Spotlight: Cartoon Network

]>

After graduating from Harvard, Cartoon Network Enterprises Senior Vice President John Friend started his career in banking at Citibank. After that, he worked in private equity for six years, including a stay in Argentina for two years. He became good friends with Jim Samples, who told him about an opportunity he thought Friend might be interested in at Turner Broadcasting. Friend joined the company and worked in business development and strategic planning for Turner's Latin America business for four years. During that time, he started to evaluate the strategy for building the consumer products division and began to make some recommendations. About two-and-a-half years ago, Friend took over consumer products at Cartoon Network and now is responsible for everything from licensed products to home video and themed entertainment.

Q: What were some of your favorite cartoons as a kid and have you tried to infuse any of those themes/qualities into programming on Cartoon Network?

A: My favorite cartoons as a kid were Tom & Jerry and Speed Racer. I can't take credit for trying to infuse any qualities from those shows into our Cartoon Network programming. I just hope we're making great cartoons today, so my kids can answer an interview question like this in the future, and talk about Ed Edd 'n Eddy, Foster's Home for Imaginary Friends, or Hi Hi Puffy AmiYumi.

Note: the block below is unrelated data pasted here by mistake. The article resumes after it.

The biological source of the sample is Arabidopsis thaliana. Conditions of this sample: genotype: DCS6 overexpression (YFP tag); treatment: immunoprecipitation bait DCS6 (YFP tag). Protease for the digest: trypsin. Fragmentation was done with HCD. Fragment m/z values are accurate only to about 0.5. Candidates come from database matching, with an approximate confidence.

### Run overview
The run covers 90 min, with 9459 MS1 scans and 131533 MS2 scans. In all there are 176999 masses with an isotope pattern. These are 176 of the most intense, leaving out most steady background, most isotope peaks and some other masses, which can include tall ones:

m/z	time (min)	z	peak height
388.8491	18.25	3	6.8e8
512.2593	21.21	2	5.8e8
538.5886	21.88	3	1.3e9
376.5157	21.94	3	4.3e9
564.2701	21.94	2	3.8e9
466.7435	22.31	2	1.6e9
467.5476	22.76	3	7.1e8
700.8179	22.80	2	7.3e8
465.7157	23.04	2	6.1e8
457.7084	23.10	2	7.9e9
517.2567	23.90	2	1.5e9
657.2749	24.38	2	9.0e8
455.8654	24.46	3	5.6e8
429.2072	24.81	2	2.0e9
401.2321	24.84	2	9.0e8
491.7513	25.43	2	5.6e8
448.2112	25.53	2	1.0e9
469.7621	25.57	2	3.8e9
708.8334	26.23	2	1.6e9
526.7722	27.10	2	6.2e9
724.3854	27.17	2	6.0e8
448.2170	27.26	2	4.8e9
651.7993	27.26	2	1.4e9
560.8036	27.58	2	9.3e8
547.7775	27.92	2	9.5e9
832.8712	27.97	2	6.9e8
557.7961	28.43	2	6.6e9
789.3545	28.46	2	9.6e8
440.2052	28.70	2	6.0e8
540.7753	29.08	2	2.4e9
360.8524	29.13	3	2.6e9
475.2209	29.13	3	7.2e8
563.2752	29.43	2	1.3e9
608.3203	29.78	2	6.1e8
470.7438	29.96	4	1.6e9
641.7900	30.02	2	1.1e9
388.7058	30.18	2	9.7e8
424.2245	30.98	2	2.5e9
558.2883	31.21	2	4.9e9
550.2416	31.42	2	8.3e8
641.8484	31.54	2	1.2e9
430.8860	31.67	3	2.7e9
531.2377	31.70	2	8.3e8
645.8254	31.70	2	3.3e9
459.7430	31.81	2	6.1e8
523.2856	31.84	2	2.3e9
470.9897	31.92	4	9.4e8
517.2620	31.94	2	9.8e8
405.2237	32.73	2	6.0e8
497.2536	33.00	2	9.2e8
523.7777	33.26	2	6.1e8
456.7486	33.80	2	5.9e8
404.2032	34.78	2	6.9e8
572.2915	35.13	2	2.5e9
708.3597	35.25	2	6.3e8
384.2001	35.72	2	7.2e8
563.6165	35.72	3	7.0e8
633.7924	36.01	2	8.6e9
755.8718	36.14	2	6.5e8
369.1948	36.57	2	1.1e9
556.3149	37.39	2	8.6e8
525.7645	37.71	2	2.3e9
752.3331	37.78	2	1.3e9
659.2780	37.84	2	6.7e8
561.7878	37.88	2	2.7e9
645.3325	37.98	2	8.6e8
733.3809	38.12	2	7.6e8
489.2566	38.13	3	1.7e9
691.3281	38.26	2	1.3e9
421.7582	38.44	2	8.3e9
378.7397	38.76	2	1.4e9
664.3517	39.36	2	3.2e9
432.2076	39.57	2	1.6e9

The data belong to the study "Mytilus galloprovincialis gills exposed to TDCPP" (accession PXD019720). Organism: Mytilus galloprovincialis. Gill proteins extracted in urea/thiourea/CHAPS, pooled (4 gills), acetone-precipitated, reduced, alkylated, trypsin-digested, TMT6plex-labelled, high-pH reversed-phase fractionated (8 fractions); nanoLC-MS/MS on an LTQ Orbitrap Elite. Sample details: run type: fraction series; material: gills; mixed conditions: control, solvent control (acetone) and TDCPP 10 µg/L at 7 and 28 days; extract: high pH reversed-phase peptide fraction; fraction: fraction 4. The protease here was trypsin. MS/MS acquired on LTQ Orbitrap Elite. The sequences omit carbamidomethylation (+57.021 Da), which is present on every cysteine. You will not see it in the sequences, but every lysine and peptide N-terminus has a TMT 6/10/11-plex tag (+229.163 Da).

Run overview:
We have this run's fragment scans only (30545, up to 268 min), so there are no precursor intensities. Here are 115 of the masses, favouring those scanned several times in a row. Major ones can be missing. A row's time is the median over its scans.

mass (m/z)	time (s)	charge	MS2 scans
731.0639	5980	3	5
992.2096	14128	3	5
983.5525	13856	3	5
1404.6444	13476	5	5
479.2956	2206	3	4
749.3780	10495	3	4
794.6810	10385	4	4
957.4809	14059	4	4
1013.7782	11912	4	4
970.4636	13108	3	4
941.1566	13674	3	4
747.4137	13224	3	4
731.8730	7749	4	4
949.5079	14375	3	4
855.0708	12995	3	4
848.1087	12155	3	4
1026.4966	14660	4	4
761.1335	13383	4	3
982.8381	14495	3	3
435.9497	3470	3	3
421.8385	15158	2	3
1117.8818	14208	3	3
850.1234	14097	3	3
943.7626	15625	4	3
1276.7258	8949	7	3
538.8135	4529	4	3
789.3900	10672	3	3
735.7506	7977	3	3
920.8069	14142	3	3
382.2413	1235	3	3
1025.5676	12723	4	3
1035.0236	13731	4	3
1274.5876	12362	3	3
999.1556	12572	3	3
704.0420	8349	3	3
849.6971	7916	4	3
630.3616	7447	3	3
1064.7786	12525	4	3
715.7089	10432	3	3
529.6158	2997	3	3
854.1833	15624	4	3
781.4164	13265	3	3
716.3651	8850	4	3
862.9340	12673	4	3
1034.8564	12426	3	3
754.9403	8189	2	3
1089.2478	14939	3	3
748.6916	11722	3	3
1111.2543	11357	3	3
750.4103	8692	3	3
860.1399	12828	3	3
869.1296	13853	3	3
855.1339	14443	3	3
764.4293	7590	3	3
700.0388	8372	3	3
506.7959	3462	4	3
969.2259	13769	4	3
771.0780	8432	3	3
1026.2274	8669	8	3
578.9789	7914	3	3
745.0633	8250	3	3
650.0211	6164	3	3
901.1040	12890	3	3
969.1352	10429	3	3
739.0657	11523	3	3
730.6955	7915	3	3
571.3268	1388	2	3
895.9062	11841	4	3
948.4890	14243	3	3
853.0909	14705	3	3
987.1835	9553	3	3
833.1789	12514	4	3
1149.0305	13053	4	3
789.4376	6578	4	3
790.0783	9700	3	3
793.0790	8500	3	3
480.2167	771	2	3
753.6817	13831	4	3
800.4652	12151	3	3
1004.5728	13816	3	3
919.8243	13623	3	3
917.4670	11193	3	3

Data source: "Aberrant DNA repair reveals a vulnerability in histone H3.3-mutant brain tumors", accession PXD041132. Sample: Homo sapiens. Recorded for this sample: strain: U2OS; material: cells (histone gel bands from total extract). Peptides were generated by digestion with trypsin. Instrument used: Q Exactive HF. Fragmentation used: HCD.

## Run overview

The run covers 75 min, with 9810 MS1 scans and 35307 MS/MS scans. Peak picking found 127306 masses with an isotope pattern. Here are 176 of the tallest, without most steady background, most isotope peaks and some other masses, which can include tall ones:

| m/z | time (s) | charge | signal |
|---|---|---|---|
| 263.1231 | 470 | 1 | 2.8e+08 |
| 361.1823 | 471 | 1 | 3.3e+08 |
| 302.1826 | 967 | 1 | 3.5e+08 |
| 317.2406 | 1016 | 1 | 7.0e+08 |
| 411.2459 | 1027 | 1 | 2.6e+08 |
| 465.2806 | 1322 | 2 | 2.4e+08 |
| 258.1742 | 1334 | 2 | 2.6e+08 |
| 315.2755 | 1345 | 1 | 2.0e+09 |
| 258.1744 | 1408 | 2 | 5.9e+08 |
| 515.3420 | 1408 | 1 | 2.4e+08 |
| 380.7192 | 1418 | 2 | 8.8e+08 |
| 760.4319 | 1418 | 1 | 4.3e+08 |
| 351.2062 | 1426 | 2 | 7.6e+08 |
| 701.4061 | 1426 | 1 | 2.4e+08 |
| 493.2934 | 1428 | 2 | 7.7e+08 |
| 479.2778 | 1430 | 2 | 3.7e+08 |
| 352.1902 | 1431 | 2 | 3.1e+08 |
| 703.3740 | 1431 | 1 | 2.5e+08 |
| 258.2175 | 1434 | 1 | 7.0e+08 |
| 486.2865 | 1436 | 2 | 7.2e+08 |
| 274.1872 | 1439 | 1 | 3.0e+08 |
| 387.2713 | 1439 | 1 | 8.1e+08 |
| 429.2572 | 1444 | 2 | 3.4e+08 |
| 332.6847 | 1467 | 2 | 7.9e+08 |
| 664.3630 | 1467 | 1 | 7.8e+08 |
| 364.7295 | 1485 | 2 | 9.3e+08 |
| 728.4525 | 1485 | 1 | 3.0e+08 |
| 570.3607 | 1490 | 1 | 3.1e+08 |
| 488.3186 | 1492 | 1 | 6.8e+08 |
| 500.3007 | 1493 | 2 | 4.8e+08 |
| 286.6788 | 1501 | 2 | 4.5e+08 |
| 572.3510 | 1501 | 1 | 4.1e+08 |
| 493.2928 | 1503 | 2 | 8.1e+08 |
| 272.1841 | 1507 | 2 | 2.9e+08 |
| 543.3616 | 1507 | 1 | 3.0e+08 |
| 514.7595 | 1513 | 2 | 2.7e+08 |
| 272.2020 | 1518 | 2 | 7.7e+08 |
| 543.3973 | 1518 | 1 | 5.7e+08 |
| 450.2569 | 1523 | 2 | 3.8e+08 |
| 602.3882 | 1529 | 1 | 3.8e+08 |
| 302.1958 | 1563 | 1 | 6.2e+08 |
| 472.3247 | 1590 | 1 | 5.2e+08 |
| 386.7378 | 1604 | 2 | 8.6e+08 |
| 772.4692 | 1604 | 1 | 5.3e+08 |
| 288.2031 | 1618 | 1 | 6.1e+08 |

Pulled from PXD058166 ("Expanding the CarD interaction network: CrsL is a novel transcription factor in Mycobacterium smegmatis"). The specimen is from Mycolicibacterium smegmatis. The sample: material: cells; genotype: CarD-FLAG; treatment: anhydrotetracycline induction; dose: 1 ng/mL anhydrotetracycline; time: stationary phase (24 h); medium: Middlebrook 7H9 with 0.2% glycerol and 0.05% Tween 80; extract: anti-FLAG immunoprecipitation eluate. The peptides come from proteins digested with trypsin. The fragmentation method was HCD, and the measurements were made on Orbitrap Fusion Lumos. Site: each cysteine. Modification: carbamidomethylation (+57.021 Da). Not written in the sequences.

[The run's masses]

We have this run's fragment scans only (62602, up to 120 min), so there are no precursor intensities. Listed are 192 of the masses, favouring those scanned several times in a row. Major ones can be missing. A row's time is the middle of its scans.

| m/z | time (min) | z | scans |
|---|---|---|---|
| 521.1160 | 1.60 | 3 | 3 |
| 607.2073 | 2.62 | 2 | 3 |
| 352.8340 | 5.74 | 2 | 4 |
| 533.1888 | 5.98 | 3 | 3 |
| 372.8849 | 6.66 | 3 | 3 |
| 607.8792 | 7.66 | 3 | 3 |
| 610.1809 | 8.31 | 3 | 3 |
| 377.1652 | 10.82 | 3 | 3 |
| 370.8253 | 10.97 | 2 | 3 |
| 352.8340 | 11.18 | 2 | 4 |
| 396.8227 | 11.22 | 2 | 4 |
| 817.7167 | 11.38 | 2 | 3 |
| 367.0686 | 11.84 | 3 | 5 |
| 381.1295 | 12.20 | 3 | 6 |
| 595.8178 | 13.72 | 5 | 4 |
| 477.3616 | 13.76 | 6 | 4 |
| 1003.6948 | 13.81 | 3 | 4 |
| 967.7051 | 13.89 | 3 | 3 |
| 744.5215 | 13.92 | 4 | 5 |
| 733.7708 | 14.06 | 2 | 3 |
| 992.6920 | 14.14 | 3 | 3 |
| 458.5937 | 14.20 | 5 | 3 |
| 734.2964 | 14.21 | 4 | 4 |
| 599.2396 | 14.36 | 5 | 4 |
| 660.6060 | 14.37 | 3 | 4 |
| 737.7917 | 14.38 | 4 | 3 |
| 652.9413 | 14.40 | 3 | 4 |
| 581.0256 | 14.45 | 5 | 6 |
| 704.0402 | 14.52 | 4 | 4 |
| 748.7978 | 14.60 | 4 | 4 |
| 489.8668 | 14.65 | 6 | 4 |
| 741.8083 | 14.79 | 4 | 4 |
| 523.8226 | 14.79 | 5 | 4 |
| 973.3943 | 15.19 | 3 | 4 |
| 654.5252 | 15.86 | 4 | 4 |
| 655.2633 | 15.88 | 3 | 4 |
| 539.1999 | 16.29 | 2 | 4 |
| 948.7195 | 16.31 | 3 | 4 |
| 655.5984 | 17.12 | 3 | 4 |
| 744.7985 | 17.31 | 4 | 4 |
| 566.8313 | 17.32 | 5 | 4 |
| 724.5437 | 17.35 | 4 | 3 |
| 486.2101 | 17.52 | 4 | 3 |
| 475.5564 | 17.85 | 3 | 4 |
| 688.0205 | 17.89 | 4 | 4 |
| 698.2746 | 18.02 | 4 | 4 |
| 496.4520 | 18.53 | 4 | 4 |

Q: As Cartoon Network has transitioned from Warner Bros. Consumer Products in terms of licensing and merchandising, tell us about your new consumer products team and structure.

A: We have offices in three places with employees working in those locales closest to their key customers. New York is our primary business office and the core of our licensing group. Here, you will find our licensing category manager, retail development team, and our hard and soft goods teams. Our headquarters in Atlanta is home to management, brand strategy, home video, marketing, and other businesses. Our California offices are where our creative team resides and where we create product design and design guides.

Q: What is the status of Cartoon Network's current retail development team?

A: We are building our retail development team and recently hired Deena Boykin from Nickelodeon as senior director of retail development in New York. She reports to our vice president of consumer products, Christina Miller. Cynthia Rapp is our creative director in California, and she is building her team with Rick Blanco, who recently was named director of hard goods design. The search for a soft goods design person is still ongoing.